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The fault lines of the Rudd stimulus package(s)

By Arthur Thomas - posted Wednesday, 11 March 2009

Whether it is the ventriloquist in Washington or the ventriloquist's dummy in Canberra, posturing, rhetoric, and massive consumer spending incentives for voters is no alternative for Australia's realistic and effective economic management.

The infrastructure component of the package is a realistic, if not overdue, strategy especially in Queensland where the opportunity to develop failing infrastructure with massive revenues from coal exports was lost and cost Queensland millions in revenues and credibility.

The consumer-spending component of the package is where the serious faults lie by ignoring the basics behind the philosophy.


Successful Keynesian based revival relates to an economy capable of regeneration by revitalising a diverse industrial, manufacturing, and agricultural base with potential surplus capacity that could respond to a major boost in consumer spending. The money circulates throughout the economy saving jobs and returning to government coffers and eventually revives the economy. The trade off is a deficit of manageable proportions.

Compare that basis with Australia today.


Our agricultural base has been in decline for decades resulting from drought, cyclical demand, and low prices for wheat, wool, and meat. The rural economy has changed dramatically with the demise of once thriving rural centres and communities as once family owned properties became part of large mechanised operations reducing demand for local labour, services, and goods. Schools, libraries, post offices, banks, rail services, sporting and social function facilities have been decimated. While our fruit and vegetable producers have also expanded, there is more reliance on illegal foreign seasonal cash workers to compete against cheap imports.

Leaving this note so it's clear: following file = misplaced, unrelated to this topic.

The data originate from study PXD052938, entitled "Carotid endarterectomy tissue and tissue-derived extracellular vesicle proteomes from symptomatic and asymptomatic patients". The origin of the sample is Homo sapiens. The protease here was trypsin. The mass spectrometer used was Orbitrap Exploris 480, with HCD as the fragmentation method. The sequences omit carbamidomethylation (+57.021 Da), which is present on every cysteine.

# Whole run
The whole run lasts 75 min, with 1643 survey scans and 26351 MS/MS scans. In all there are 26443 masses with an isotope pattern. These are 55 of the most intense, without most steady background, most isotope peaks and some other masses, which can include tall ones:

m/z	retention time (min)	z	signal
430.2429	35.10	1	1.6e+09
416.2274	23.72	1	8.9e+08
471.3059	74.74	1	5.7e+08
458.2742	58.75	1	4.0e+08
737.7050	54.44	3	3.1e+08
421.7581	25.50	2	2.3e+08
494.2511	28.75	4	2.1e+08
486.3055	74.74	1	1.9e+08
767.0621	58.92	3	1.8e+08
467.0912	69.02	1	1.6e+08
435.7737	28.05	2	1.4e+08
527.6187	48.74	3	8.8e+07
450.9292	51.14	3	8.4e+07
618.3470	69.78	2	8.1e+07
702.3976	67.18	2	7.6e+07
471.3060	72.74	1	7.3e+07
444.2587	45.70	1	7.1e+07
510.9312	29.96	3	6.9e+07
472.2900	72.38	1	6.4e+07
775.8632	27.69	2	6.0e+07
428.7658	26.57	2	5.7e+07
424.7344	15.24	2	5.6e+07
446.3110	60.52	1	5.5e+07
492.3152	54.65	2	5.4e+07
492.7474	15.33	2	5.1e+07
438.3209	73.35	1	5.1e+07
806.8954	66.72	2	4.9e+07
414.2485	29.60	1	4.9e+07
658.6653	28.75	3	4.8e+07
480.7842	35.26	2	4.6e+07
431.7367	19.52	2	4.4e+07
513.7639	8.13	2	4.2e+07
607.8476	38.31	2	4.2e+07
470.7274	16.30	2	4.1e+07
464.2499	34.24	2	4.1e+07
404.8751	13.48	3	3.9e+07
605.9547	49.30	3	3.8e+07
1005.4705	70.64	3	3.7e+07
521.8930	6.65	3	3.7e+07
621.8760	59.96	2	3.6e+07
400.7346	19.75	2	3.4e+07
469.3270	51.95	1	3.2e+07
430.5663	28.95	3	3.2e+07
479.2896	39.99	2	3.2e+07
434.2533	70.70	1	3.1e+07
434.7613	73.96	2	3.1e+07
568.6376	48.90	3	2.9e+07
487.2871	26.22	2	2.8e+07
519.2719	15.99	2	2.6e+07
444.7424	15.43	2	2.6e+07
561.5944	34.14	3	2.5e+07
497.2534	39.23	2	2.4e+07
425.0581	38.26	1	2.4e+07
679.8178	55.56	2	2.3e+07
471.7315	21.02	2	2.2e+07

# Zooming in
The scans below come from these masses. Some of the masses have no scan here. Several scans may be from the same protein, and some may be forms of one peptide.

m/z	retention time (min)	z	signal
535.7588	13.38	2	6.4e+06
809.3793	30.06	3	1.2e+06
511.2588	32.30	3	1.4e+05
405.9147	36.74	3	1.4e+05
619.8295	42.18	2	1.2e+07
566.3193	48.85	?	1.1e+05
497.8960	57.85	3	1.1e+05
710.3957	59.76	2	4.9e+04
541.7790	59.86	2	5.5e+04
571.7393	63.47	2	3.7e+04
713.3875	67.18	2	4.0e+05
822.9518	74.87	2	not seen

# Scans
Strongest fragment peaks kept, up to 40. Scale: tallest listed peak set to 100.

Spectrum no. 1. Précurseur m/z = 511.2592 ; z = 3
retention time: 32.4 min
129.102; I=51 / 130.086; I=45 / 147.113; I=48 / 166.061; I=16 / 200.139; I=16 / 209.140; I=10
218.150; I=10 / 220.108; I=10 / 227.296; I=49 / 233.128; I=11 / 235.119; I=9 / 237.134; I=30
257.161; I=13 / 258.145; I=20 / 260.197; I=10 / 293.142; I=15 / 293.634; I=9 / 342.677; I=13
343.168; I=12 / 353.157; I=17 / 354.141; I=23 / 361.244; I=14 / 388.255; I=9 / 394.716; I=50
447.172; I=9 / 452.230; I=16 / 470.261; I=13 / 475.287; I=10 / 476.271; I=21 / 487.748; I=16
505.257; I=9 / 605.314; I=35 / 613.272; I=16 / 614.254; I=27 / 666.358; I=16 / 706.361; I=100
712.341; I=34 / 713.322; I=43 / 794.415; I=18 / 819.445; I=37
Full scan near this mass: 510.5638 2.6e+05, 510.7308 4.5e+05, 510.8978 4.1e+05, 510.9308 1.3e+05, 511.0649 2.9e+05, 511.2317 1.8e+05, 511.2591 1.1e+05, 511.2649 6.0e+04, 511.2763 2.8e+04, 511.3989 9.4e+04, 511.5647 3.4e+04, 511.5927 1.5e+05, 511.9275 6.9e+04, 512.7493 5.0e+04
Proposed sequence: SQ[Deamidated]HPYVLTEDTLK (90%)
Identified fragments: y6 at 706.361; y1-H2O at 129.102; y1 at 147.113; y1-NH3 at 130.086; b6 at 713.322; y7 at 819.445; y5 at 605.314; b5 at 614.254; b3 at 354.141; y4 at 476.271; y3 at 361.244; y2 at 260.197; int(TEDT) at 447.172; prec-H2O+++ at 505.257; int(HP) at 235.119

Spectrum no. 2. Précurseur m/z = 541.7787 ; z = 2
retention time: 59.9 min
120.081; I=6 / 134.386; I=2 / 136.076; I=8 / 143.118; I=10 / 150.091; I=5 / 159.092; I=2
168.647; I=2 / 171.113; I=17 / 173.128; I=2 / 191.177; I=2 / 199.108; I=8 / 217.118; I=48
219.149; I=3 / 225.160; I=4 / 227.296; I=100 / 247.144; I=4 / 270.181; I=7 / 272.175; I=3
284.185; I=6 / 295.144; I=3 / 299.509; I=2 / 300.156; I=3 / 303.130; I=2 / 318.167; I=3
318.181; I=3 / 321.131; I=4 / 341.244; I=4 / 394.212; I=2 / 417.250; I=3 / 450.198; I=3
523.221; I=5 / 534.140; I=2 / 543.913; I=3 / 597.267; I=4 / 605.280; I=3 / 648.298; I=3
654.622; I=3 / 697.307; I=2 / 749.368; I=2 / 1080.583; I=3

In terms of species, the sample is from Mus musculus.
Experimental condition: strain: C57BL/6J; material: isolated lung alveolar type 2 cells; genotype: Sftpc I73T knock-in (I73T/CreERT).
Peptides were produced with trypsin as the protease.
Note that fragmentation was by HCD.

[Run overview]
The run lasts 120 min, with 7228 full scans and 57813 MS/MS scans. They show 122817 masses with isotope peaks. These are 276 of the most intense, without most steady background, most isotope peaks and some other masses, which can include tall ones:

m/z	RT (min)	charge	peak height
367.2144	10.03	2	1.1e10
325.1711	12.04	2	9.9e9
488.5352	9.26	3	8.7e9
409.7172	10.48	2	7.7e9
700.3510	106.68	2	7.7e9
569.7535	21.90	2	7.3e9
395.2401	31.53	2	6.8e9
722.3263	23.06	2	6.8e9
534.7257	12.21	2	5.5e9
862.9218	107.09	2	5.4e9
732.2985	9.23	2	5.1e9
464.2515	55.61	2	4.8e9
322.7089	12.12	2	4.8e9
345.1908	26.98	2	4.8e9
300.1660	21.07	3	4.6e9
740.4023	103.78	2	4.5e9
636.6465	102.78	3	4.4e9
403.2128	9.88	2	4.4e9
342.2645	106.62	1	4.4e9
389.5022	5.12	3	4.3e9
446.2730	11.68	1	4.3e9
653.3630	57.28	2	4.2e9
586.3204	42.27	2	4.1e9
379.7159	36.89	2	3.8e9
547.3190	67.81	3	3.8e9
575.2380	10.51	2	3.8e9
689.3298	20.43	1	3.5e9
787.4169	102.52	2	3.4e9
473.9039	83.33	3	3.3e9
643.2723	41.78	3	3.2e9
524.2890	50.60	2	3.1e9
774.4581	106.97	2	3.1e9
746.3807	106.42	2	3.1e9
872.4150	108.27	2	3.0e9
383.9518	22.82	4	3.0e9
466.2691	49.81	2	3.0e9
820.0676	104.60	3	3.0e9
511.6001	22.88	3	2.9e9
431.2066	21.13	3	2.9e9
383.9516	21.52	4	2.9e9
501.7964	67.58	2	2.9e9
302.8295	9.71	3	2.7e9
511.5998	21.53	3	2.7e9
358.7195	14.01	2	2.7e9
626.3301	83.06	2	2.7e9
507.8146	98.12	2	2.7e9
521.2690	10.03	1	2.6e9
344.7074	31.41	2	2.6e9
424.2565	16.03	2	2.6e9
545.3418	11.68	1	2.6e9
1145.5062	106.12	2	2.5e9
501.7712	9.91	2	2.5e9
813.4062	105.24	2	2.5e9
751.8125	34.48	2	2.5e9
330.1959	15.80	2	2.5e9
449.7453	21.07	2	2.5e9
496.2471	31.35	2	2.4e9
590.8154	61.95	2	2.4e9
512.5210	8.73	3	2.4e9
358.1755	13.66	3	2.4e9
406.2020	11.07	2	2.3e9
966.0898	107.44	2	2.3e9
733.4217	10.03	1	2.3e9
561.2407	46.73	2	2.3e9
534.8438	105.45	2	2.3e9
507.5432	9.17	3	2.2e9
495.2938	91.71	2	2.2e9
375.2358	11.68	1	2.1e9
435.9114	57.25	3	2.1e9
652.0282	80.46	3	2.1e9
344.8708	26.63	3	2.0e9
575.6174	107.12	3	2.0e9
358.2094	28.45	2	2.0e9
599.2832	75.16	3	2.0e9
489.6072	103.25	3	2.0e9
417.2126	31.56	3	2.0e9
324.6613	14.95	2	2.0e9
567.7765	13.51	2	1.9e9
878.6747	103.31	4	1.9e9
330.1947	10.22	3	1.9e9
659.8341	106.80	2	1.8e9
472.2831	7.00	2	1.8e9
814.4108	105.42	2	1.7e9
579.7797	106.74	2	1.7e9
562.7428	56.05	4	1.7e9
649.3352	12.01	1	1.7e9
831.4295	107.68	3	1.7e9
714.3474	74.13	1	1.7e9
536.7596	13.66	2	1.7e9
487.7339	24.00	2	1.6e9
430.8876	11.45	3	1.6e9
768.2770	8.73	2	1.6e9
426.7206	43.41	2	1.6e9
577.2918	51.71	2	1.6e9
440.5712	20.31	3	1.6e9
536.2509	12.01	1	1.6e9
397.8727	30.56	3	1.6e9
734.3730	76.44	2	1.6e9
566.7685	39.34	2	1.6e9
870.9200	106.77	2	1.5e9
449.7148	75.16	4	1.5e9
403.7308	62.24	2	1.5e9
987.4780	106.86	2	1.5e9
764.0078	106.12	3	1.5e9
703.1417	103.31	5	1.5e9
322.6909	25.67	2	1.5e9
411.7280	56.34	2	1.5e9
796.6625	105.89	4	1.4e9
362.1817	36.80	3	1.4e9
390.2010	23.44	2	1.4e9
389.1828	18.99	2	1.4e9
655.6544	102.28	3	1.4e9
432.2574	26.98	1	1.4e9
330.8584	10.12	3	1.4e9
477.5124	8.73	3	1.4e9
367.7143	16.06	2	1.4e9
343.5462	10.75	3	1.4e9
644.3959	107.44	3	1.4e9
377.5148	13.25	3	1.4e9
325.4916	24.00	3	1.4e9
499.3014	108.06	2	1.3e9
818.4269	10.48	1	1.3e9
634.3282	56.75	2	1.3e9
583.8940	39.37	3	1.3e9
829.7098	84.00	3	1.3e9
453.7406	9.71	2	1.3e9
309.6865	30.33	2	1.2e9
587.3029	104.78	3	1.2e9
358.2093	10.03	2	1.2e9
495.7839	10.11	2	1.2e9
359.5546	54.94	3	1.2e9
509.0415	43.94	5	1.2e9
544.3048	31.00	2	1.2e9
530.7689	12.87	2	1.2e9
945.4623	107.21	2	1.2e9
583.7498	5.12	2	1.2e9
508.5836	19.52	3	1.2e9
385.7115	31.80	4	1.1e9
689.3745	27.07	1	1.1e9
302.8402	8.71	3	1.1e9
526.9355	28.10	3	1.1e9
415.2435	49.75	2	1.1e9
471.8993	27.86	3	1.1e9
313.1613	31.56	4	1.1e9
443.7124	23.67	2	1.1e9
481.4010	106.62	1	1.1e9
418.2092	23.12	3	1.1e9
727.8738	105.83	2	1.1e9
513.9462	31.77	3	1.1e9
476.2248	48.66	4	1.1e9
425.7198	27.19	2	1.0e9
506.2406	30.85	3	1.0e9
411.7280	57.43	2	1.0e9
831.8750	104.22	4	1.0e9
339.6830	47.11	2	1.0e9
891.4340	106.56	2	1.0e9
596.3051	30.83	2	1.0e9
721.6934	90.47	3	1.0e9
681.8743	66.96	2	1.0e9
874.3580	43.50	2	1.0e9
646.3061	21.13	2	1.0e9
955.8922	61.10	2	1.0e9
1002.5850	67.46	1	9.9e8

The vast drought prone plains of New South Wales and Queensland that once supported sheep and cattle now grow cotton, consuming vast volumes of underground water as well as diversion of more vast volumes from seasonal flood-reliant major river systems. Because of world demand, cotton became one of Australia's new agricultural export earners. Drought remains the great leveller, and cotton's contribution to export revenues slumped as crops died of thirst and redundant workers in single employer townships add to national unemployment.


So what of the consumer?

The stimulus package strategy for the consumer is to spend, spend, spend on consumer goods to support the retail trade supposedly to support Australian industry producing those goods, maintain employment, and revive the Australian economy.



The jobs, jobs, jobs strategy acknowledges the effects of the severe downturn in export resource based and support industries as thousands of workers have, and will continue to, lose their jobs.

The Rudd solution is to provide retraining to enable workers to secure employment in other sectors of the Australian economy.

So what are these other fields of employment?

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About the Author

Arthur Thomas is retired. He has extensive experience in the old Soviet, the new Russia, China, Central Asia and South East Asia.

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